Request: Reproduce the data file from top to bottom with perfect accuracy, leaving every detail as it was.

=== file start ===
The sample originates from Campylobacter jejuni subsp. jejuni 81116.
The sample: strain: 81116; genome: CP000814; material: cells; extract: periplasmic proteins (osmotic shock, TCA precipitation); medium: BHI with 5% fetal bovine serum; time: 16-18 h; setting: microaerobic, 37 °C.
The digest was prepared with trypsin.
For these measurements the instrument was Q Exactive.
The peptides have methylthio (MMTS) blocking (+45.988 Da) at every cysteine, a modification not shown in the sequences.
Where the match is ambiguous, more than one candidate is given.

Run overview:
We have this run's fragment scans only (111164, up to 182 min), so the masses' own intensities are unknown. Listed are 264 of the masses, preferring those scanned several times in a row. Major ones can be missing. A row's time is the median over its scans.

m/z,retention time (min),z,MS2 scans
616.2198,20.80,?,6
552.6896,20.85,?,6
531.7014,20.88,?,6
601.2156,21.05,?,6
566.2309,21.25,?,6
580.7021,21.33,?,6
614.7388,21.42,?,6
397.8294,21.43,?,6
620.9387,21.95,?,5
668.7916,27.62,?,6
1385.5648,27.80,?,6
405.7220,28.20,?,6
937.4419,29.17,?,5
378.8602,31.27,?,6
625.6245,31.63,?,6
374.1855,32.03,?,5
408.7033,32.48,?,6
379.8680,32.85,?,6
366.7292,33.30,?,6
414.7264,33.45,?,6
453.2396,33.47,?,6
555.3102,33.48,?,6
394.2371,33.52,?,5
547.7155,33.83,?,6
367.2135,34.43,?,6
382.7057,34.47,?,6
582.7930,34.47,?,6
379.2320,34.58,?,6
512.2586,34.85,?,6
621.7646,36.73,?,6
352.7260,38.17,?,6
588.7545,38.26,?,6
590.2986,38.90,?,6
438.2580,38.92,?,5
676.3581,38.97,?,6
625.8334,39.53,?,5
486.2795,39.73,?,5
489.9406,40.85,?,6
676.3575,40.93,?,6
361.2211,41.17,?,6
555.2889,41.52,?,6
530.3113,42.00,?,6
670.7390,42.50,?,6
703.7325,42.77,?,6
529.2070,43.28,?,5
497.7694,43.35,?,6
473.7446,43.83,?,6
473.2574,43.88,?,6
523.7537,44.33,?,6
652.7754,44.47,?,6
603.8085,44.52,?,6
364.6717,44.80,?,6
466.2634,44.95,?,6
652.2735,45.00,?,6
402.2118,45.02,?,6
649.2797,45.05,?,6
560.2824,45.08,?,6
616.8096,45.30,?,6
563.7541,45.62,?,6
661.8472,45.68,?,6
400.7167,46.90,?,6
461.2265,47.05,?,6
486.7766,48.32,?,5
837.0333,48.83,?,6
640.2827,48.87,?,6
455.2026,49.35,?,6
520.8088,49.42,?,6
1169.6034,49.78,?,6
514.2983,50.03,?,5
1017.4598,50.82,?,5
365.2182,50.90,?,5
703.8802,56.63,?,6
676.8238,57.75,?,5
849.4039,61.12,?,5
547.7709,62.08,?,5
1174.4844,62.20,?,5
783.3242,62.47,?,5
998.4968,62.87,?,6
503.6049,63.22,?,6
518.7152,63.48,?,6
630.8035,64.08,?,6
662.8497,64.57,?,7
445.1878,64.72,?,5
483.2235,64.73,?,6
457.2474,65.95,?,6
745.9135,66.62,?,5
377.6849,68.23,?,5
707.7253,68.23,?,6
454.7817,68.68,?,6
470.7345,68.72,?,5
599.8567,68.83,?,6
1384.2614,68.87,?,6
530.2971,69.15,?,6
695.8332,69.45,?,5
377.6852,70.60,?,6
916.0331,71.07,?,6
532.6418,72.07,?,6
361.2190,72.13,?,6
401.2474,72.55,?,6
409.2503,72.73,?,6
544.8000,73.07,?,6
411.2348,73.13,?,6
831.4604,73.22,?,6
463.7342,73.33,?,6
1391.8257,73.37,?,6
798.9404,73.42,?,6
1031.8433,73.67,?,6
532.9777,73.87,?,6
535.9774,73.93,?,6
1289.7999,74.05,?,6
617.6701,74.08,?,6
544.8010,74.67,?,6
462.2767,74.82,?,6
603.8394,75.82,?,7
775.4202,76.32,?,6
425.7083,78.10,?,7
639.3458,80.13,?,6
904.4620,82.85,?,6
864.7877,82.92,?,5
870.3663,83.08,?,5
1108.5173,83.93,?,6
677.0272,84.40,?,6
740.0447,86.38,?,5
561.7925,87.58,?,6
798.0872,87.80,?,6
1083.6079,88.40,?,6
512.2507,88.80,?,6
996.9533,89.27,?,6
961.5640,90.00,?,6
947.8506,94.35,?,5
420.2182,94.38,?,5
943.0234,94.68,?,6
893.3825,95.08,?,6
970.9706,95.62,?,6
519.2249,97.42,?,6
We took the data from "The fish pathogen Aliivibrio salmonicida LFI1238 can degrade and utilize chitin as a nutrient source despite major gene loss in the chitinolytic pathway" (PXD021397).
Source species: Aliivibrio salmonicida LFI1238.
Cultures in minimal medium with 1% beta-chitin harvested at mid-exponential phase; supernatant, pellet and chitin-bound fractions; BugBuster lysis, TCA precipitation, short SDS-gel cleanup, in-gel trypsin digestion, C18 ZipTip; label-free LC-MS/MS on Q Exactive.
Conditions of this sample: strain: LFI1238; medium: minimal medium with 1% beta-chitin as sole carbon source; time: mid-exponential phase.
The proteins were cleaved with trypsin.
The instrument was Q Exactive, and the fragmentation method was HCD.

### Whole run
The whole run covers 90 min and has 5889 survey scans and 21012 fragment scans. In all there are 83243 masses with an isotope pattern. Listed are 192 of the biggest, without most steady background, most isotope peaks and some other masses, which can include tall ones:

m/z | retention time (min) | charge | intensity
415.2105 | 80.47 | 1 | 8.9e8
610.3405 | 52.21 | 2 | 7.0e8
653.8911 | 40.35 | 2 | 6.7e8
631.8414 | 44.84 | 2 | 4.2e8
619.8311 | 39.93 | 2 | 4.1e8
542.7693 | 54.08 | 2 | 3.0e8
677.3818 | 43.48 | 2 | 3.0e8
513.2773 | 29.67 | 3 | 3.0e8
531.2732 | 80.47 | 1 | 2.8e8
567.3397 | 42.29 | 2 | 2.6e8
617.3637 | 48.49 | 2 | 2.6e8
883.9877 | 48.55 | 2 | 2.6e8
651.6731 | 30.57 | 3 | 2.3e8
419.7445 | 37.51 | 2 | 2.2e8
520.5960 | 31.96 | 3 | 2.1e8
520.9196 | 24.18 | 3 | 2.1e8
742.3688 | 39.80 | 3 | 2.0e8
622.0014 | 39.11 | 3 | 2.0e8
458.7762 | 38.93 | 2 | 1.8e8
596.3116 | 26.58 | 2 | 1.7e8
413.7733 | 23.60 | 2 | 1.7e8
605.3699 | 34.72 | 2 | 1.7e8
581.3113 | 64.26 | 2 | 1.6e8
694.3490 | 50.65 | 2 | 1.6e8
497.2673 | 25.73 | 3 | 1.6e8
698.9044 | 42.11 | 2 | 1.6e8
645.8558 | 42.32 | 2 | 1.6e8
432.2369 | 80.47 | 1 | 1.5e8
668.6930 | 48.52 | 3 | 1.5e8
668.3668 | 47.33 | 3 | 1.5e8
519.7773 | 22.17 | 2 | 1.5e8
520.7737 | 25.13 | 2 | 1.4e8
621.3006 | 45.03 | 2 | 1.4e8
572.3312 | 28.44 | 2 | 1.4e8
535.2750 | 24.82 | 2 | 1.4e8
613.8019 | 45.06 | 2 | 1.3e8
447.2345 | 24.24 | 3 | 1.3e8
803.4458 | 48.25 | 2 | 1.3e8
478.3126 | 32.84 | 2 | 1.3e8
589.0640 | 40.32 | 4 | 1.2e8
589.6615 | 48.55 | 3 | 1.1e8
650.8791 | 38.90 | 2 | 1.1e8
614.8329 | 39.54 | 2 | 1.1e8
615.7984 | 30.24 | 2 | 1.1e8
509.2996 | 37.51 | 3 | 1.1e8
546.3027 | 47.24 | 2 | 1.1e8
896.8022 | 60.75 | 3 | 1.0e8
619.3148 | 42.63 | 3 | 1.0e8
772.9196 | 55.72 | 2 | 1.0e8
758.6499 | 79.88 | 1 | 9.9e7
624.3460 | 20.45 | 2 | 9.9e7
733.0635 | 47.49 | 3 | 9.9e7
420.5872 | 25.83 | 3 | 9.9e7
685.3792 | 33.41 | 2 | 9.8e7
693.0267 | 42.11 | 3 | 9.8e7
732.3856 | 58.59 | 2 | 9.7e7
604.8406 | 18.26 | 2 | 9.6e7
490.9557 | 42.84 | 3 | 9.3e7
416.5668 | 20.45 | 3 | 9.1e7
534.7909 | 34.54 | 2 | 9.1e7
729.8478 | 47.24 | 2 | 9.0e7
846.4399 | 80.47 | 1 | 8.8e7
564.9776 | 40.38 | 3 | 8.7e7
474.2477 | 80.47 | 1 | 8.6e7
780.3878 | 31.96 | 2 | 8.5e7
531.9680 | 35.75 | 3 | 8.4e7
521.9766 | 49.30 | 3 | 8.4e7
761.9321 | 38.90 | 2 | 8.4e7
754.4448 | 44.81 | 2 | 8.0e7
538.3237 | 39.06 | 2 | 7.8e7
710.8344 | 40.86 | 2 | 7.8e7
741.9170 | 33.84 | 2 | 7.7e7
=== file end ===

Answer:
The sample originates from Campylobacter jejuni subsp. jejuni 81116.
The sample: strain: 81116; genome: CP000814; material: cells; extract: periplasmic proteins (osmotic shock, TCA precipitation); medium: BHI with 5% fetal bovine serum; time: 16-18 h; setting: microaerobic, 37 °C.
The digest was prepared with trypsin.
For these measurements the instrument was Q Exactive.
The peptides have methylthio (MMTS) blocking (+45.988 Da) at every cysteine, a modification not shown in the sequences.
Where the match is ambiguous, more than one candidate is given.

Run overview:
We have this run's fragment scans only (111164, up to 182 min), so the masses' own intensities are unknown. Listed are 264 of the masses, preferring those scanned several times in a row. Major ones can be missing. A row's time is the median over its scans.

m/z,retention time (min),z,MS2 scans
616.2198,20.80,?,6
552.6896,20.85,?,6
531.7014,20.88,?,6
601.2156,21.05,?,6
566.2309,21.25,?,6
580.7021,21.33,?,6
614.7388,21.42,?,6
397.8294,21.43,?,6
620.9387,21.95,?,5
668.7916,27.62,?,6
1385.5648,27.80,?,6
405.7220,28.20,?,6
937.4419,29.17,?,5
378.8602,31.27,?,6
625.6245,31.63,?,6
374.1855,32.03,?,5
408.7033,32.48,?,6
379.8680,32.85,?,6
366.7292,33.30,?,6
414.7264,33.45,?,6
453.2396,33.47,?,6
555.3102,33.48,?,6
394.2371,33.52,?,5
547.7155,33.83,?,6
367.2135,34.43,?,6
382.7057,34.47,?,6
582.7930,34.47,?,6
379.2320,34.58,?,6
512.2586,34.85,?,6
621.7646,36.73,?,6
352.7260,38.17,?,6
588.7545,38.26,?,6
590.2986,38.90,?,6
438.2580,38.92,?,5
676.3581,38.97,?,6
625.8334,39.53,?,5
486.2795,39.73,?,5
489.9406,40.85,?,6
676.3575,40.93,?,6
361.2211,41.17,?,6
555.2889,41.52,?,6
530.3113,42.00,?,6
670.7390,42.50,?,6
703.7325,42.77,?,6
529.2070,43.28,?,5
497.7694,43.35,?,6
473.7446,43.83,?,6
473.2574,43.88,?,6
523.7537,44.33,?,6
652.7754,44.47,?,6
603.8085,44.52,?,6
364.6717,44.80,?,6
466.2634,44.95,?,6
652.2735,45.00,?,6
402.2118,45.02,?,6
649.2797,45.05,?,6
560.2824,45.08,?,6
616.8096,45.30,?,6
563.7541,45.62,?,6
661.8472,45.68,?,6
400.7167,46.90,?,6
461.2265,47.05,?,6
486.7766,48.32,?,5
837.0333,48.83,?,6
640.2827,48.87,?,6
455.2026,49.35,?,6
520.8088,49.42,?,6
1169.6034,49.78,?,6
514.2983,50.03,?,5
1017.4598,50.82,?,5
365.2182,50.90,?,5
703.8802,56.63,?,6
676.8238,57.75,?,5
849.4039,61.12,?,5
547.7709,62.08,?,5
1174.4844,62.20,?,5
783.3242,62.47,?,5
998.4968,62.87,?,6
503.6049,63.22,?,6
518.7152,63.48,?,6
630.8035,64.08,?,6
662.8497,64.57,?,7
445.1878,64.72,?,5
483.2235,64.73,?,6
457.2474,65.95,?,6
745.9135,66.62,?,5
377.6849,68.23,?,5
707.7253,68.23,?,6
454.7817,68.68,?,6
470.7345,68.72,?,5
599.8567,68.83,?,6
1384.2614,68.87,?,6
530.2971,69.15,?,6
695.8332,69.45,?,5
377.6852,70.60,?,6
916.0331,71.07,?,6
532.6418,72.07,?,6
361.2190,72.13,?,6
401.2474,72.55,?,6
409.2503,72.73,?,6
544.8000,73.07,?,6
411.2348,73.13,?,6
831.4604,73.22,?,6
463.7342,73.33,?,6
1391.8257,73.37,?,6
798.9404,73.42,?,6
1031.8433,73.67,?,6
532.9777,73.87,?,6
535.9774,73.93,?,6
1289.7999,74.05,?,6
617.6701,74.08,?,6
544.8010,74.67,?,6
462.2767,74.82,?,6
603.8394,75.82,?,7
775.4202,76.32,?,6
425.7083,78.10,?,7
639.3458,80.13,?,6
904.4620,82.85,?,6
864.7877,82.92,?,5
870.3663,83.08,?,5
1108.5173,83.93,?,6
677.0272,84.40,?,6
740.0447,86.38,?,5
561.7925,87.58,?,6
798.0872,87.80,?,6
1083.6079,88.40,?,6
512.2507,88.80,?,6
996.9533,89.27,?,6
961.5640,90.00,?,6
947.8506,94.35,?,5
420.2182,94.38,?,5
943.0234,94.68,?,6
893.3825,95.08,?,6
970.9706,95.62,?,6
519.2249,97.42,?,6
We took the data from "The fish pathogen Aliivibrio salmonicida LFI1238 can degrade and utilize chitin as a nutrient source despite major gene loss in the chitinolytic pathway" (PXD021397).
Source species: Aliivibrio salmonicida LFI1238.
Cultures in minimal medium with 1% beta-chitin harvested at mid-exponential phase; supernatant, pellet and chitin-bound fractions; BugBuster lysis, TCA precipitation, short SDS-gel cleanup, in-gel trypsin digestion, C18 ZipTip; label-free LC-MS/MS on Q Exactive.
Conditions of this sample: strain: LFI1238; medium: minimal medium with 1% beta-chitin as sole carbon source; time: mid-exponential phase.
The proteins were cleaved with trypsin.
The instrument was Q Exactive, and the fragmentation method was HCD.

### Whole run
The whole run covers 90 min and has 5889 survey scans and 21012 fragment scans. In all there are 83243 masses with an isotope pattern. Listed are 192 of the biggest, without most steady background, most isotope peaks and some other masses, which can include tall ones:

m/z | retention time (min) | charge | intensity
415.2105 | 80.47 | 1 | 8.9e8
610.3405 | 52.21 | 2 | 7.0e8
653.8911 | 40.35 | 2 | 6.7e8
631.8414 | 44.84 | 2 | 4.2e8
619.8311 | 39.93 | 2 | 4.1e8
542.7693 | 54.08 | 2 | 3.0e8
677.3818 | 43.48 | 2 | 3.0e8
513.2773 | 29.67 | 3 | 3.0e8
531.2732 | 80.47 | 1 | 2.8e8
567.3397 | 42.29 | 2 | 2.6e8
617.3637 | 48.49 | 2 | 2.6e8
883.9877 | 48.55 | 2 | 2.6e8
651.6731 | 30.57 | 3 | 2.3e8
419.7445 | 37.51 | 2 | 2.2e8
520.5960 | 31.96 | 3 | 2.1e8
520.9196 | 24.18 | 3 | 2.1e8
742.3688 | 39.80 | 3 | 2.0e8
622.0014 | 39.11 | 3 | 2.0e8
458.7762 | 38.93 | 2 | 1.8e8
596.3116 | 26.58 | 2 | 1.7e8
413.7733 | 23.60 | 2 | 1.7e8
605.3699 | 34.72 | 2 | 1.7e8
581.3113 | 64.26 | 2 | 1.6e8
694.3490 | 50.65 | 2 | 1.6e8
497.2673 | 25.73 | 3 | 1.6e8
698.9044 | 42.11 | 2 | 1.6e8
645.8558 | 42.32 | 2 | 1.6e8
432.2369 | 80.47 | 1 | 1.5e8
668.6930 | 48.52 | 3 | 1.5e8
668.3668 | 47.33 | 3 | 1.5e8
519.7773 | 22.17 | 2 | 1.5e8
520.7737 | 25.13 | 2 | 1.4e8
621.3006 | 45.03 | 2 | 1.4e8
572.3312 | 28.44 | 2 | 1.4e8
535.2750 | 24.82 | 2 | 1.4e8
613.8019 | 45.06 | 2 | 1.3e8
447.2345 | 24.24 | 3 | 1.3e8
803.4458 | 48.25 | 2 | 1.3e8
478.3126 | 32.84 | 2 | 1.3e8
589.0640 | 40.32 | 4 | 1.2e8
589.6615 | 48.55 | 3 | 1.1e8
650.8791 | 38.90 | 2 | 1.1e8
614.8329 | 39.54 | 2 | 1.1e8
615.7984 | 30.24 | 2 | 1.1e8
509.2996 | 37.51 | 3 | 1.1e8
546.3027 | 47.24 | 2 | 1.1e8
896.8022 | 60.75 | 3 | 1.0e8
619.3148 | 42.63 | 3 | 1.0e8
772.9196 | 55.72 | 2 | 1.0e8
758.6499 | 79.88 | 1 | 9.9e7
624.3460 | 20.45 | 2 | 9.9e7
733.0635 | 47.49 | 3 | 9.9e7
420.5872 | 25.83 | 3 | 9.9e7
685.3792 | 33.41 | 2 | 9.8e7
693.0267 | 42.11 | 3 | 9.8e7
732.3856 | 58.59 | 2 | 9.7e7
604.8406 | 18.26 | 2 | 9.6e7
490.9557 | 42.84 | 3 | 9.3e7
416.5668 | 20.45 | 3 | 9.1e7
534.7909 | 34.54 | 2 | 9.1e7
729.8478 | 47.24 | 2 | 9.0e7
846.4399 | 80.47 | 1 | 8.8e7
564.9776 | 40.38 | 3 | 8.7e7
474.2477 | 80.47 | 1 | 8.6e7
780.3878 | 31.96 | 2 | 8.5e7
531.9680 | 35.75 | 3 | 8.4e7
521.9766 | 49.30 | 3 | 8.4e7
761.9321 | 38.90 | 2 | 8.4e7
754.4448 | 44.81 | 2 | 8.0e7
538.3237 | 39.06 | 2 | 7.8e7
710.8344 | 40.86 | 2 | 7.8e7
741.9170 | 33.84 | 2 | 7.7e7